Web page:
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Gameverse | February 27, 2017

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Monaco: One Vault at a Time

Kramer Solinsky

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Monaco is an action game that gives you and up to three friends the opportunity to break out of jails and rob banks or rich old men. While the game attempts to give you the feel of a theft film it really hits it’s stride as a fast-paced puzzle game. While stealth exists in the game it’s clearly just a tool you’re supposed to use when breaking open vaults as fast as you can.

The game’s over-arching story isn’t quite as interesting as the dialogue between all the colorful characters. You get one of every stereotypical character of a heist movie but can only use four at any time by playing coop. If you’re playing single player you can only use one character per mission and your decision on who to play is based more on who’s best for that level and less about who you’d really like to play.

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The different characters are wonderfully created and also allow for a lot of creativity on every map. If you want to run through the map and put every unsuspecting guard to sleep then you can be the Cleaner and have a few less guards to deal with. If you want to sneak around and rush in and out of vaults then you can play the Lockpick and while your friend is cleaning out the guards you can get the score. There are eight playable characters that each have one magnificent strength although if you’re not playing multiplayer you’re going to need to be more picky about who you take into each mission.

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The game’s controls and mechanics are beautifully simple. Your directional controls are the standard W, A, S and D unless you are playing on an Xbox controller. If you walk up to a lock or computer you will begin to unlock or hack it. This applies to any usable object in the game including bushes you can hide in and traps you can disarm. When you pick up an item like a health pack or a shotgun it’s usable with the left-mouse button and the weapons aim with the mouse. It’s clear that the developers took steps to streamline the controls so all the mechanics work with the least buttons possible. It’s a fantastic standard they set and it makes the game feel simple while allowing you a huge variety of options to complete every mission.

The game’s visuals equal the controls in simplicity but not always in a good way. When playing the game for the first few missions you may get confused at what’s going on but that tends to lend to the mastery aspect of the game. It would be nice to assume this is entirely intended by the developers but it feels like there just wasn’t enough time to give any more depth or care to the game’s graphics. As long as you find a reason to enjoy it Monaco’s art shouldn’t bother you too much.

That being said the game uses plenty of squares and geometric figures but it’s definitely not classical pixel art. It definitely wins some points for it’s bold direction and it’s a nice breath of fresh air in an indie market that’s become saturated with retro pixel art. The way the characters animate on the screen definitely feels unique.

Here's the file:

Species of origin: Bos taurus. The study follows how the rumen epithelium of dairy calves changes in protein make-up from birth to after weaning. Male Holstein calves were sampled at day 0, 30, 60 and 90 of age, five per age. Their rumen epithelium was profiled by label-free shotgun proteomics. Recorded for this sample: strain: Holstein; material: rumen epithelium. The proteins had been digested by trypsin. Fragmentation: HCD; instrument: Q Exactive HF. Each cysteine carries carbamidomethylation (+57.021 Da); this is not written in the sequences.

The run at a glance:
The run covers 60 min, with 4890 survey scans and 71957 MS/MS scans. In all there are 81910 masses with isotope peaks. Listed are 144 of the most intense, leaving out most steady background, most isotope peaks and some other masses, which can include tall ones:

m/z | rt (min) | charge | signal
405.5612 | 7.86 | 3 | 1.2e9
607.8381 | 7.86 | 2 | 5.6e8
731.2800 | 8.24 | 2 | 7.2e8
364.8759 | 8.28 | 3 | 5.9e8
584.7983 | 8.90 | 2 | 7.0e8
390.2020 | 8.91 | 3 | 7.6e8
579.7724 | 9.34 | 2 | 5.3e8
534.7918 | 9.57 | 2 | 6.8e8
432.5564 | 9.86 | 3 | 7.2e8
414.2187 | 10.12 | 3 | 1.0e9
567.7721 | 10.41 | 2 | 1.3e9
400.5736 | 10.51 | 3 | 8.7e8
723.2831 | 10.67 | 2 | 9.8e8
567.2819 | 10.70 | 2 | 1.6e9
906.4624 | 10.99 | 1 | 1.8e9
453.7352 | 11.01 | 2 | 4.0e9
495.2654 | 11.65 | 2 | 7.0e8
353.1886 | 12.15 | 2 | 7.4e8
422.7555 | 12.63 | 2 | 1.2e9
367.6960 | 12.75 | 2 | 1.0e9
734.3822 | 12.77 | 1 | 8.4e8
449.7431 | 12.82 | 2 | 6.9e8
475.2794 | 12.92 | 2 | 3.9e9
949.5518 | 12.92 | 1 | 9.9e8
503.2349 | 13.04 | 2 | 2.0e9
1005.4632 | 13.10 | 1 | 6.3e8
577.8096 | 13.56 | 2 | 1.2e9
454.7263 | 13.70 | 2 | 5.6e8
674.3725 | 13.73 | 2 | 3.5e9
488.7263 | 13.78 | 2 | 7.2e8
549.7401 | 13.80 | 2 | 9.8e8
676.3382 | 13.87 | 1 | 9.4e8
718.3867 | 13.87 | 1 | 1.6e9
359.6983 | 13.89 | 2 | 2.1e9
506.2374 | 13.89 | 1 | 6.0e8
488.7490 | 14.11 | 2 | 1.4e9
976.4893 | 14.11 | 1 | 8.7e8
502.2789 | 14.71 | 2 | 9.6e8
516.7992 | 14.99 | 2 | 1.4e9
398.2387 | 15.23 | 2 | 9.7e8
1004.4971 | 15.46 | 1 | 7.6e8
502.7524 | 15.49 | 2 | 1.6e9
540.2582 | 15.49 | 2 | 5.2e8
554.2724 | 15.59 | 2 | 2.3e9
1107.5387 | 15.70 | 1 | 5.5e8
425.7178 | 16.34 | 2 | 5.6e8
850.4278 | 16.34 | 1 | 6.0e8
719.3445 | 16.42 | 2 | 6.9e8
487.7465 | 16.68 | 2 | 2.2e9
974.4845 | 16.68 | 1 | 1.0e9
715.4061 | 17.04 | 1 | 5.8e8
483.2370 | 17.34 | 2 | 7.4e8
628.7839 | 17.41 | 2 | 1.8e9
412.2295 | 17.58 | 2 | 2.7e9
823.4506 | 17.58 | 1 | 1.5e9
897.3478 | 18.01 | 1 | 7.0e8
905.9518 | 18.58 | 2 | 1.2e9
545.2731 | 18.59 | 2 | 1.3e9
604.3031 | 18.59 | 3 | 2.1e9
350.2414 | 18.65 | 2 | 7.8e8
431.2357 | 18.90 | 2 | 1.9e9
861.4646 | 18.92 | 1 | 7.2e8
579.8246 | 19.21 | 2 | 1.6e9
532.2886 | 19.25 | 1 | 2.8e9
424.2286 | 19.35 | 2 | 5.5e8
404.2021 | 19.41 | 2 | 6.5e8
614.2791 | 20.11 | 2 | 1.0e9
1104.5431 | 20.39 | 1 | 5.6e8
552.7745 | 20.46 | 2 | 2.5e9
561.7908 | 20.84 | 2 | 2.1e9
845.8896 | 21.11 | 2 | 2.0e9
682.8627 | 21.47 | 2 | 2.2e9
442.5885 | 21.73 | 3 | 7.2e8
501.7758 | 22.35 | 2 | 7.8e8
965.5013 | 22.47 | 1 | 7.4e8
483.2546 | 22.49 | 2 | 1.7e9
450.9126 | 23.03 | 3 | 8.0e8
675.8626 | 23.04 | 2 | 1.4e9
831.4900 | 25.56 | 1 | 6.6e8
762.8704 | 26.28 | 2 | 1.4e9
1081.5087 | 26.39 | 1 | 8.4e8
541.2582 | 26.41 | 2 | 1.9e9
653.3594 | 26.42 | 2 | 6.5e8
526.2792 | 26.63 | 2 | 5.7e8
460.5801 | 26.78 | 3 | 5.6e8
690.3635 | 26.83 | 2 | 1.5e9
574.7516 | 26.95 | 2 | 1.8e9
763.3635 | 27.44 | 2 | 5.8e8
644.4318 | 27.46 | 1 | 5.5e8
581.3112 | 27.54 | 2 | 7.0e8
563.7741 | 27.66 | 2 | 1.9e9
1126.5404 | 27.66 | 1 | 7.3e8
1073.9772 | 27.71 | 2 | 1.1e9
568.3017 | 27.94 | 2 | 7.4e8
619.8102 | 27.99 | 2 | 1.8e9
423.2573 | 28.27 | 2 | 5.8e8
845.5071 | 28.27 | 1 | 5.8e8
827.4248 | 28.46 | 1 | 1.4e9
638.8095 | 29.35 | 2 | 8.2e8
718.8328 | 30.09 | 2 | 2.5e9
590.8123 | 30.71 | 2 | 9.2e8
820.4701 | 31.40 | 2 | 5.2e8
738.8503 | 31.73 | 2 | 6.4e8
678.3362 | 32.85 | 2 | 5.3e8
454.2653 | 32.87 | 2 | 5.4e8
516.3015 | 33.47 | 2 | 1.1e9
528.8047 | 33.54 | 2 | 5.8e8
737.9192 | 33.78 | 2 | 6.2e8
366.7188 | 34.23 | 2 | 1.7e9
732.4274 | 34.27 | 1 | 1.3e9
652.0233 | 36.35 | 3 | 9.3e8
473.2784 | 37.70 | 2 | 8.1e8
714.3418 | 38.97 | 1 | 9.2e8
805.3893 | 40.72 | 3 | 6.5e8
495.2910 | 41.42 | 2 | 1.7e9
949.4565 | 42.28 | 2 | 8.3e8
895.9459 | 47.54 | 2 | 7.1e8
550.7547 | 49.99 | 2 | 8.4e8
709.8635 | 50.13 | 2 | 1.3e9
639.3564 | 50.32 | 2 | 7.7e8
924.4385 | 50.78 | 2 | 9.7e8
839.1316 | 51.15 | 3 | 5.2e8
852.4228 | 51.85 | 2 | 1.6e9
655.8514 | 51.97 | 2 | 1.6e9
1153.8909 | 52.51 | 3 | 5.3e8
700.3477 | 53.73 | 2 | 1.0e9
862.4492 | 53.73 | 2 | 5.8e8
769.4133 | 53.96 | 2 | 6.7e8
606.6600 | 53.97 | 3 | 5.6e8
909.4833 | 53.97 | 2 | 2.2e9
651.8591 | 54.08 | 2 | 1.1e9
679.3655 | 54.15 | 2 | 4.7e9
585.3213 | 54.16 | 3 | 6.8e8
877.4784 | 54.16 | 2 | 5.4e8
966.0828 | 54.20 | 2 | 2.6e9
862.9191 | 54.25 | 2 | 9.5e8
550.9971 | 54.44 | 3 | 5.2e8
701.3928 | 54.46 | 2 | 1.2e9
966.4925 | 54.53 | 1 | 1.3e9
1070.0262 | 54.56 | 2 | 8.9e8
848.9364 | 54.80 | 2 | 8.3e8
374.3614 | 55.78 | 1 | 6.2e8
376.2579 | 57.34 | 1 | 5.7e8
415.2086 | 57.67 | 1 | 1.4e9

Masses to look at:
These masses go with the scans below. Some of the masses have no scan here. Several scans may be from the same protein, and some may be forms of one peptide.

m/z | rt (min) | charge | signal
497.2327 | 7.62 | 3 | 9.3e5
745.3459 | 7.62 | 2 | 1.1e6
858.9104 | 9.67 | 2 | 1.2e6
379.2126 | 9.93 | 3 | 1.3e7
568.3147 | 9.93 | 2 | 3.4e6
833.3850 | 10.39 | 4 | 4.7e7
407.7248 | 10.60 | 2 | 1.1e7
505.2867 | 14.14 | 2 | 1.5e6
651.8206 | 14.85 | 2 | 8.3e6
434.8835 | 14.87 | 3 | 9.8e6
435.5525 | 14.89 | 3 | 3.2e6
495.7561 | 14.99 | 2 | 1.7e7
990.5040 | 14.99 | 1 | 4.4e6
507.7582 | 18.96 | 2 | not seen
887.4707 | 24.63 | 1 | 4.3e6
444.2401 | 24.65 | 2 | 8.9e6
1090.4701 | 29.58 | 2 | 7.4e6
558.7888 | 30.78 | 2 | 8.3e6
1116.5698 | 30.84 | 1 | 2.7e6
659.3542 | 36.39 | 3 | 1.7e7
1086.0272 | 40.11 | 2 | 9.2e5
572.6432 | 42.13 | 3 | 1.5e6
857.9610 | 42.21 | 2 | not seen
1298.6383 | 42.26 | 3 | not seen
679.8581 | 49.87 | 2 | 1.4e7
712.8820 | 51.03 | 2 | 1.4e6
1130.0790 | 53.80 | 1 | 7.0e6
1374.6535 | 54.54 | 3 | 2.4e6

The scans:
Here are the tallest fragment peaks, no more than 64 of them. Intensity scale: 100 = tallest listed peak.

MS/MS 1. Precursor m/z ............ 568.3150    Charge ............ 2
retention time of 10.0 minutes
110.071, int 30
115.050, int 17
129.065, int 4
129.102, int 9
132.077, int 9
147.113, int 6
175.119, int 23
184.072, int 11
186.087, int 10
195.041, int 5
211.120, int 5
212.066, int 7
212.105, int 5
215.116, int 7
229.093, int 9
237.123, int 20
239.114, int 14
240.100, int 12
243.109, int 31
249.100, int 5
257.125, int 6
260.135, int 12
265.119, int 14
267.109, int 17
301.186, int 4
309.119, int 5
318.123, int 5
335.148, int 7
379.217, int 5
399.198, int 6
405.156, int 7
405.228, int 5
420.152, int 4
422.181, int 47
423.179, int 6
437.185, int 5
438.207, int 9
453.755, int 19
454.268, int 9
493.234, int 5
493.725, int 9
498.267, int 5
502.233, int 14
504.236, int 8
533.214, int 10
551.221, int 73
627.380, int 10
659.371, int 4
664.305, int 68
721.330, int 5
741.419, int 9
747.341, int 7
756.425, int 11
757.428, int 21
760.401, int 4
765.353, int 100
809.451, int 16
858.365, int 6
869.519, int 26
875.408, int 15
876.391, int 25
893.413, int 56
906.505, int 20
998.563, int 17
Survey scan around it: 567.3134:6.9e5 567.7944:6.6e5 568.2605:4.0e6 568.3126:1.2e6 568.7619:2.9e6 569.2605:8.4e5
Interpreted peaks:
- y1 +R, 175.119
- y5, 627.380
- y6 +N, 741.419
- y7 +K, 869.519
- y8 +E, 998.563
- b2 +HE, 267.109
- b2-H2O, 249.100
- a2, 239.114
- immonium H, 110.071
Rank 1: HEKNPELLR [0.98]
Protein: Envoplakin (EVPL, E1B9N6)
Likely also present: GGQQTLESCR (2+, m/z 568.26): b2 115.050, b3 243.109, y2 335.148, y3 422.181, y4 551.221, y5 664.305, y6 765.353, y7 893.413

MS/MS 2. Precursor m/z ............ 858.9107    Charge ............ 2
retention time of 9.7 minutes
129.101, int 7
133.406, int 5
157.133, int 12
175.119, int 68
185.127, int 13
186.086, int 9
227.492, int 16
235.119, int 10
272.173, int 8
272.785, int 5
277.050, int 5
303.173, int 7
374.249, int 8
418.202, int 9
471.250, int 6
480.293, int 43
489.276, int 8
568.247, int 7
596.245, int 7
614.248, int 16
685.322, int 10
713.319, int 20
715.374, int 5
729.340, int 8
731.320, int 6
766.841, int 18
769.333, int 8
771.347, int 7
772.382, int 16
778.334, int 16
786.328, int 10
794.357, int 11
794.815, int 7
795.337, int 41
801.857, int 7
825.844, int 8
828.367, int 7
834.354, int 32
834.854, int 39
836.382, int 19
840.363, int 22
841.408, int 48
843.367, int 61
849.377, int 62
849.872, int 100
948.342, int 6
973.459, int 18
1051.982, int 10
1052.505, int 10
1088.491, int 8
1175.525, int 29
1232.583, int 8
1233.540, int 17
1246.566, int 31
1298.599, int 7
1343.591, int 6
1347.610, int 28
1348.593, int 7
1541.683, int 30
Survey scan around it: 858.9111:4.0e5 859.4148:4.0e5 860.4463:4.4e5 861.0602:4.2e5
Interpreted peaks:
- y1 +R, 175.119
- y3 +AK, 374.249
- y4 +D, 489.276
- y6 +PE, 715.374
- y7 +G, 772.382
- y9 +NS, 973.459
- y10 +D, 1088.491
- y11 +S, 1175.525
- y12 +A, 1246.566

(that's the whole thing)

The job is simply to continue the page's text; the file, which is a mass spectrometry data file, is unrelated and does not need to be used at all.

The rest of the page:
Although I haven’t played on a large screen (I’m playing on my PC) I hear that you’re going to need one to play coop on the same rig and I understand why. The game’s camera will keep every local player on the screen so if two players are on either side of a large map you can imagine how much harder it could be to recognize every icon in the level. This is of course something that’s hard to avoid in a game like this so if you’re going to play with friends on a couch make sure your screen is big enough.

The music sounds like it’s right out of a silent film which is a nice take. It was done by Austin Wintory who worked on Journey and it shows. The music will change depending on what you’re doing at the time and it’s a nice addition to an already great-feeling game. Sometimes it can throw you off but usually it’s a nice indicator that you’ve made a huge mistake.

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Regardless of what visual setbacks may exists for certain setups the game is definitely a treat. It’s been in development since 2009 and although that seems like a long time it feels like it required a lot of trial, error and even happy-mistakes to become as great as it is now. I suggest picking this game up with a few other friends and running through the campaign in a night or two. Every mission will be better if it was with the same crew you played the last few levels with.

The only mechanic this game is missing is the option to betray your crew which happens in every heist movie but this may occur in the story somewhere.

The game has great pacing and I enjoy the story because I do love my heist movies. The game is worth fifteen of your hard-earned dollars, on Xbox or Steam.

What’s yours is mine.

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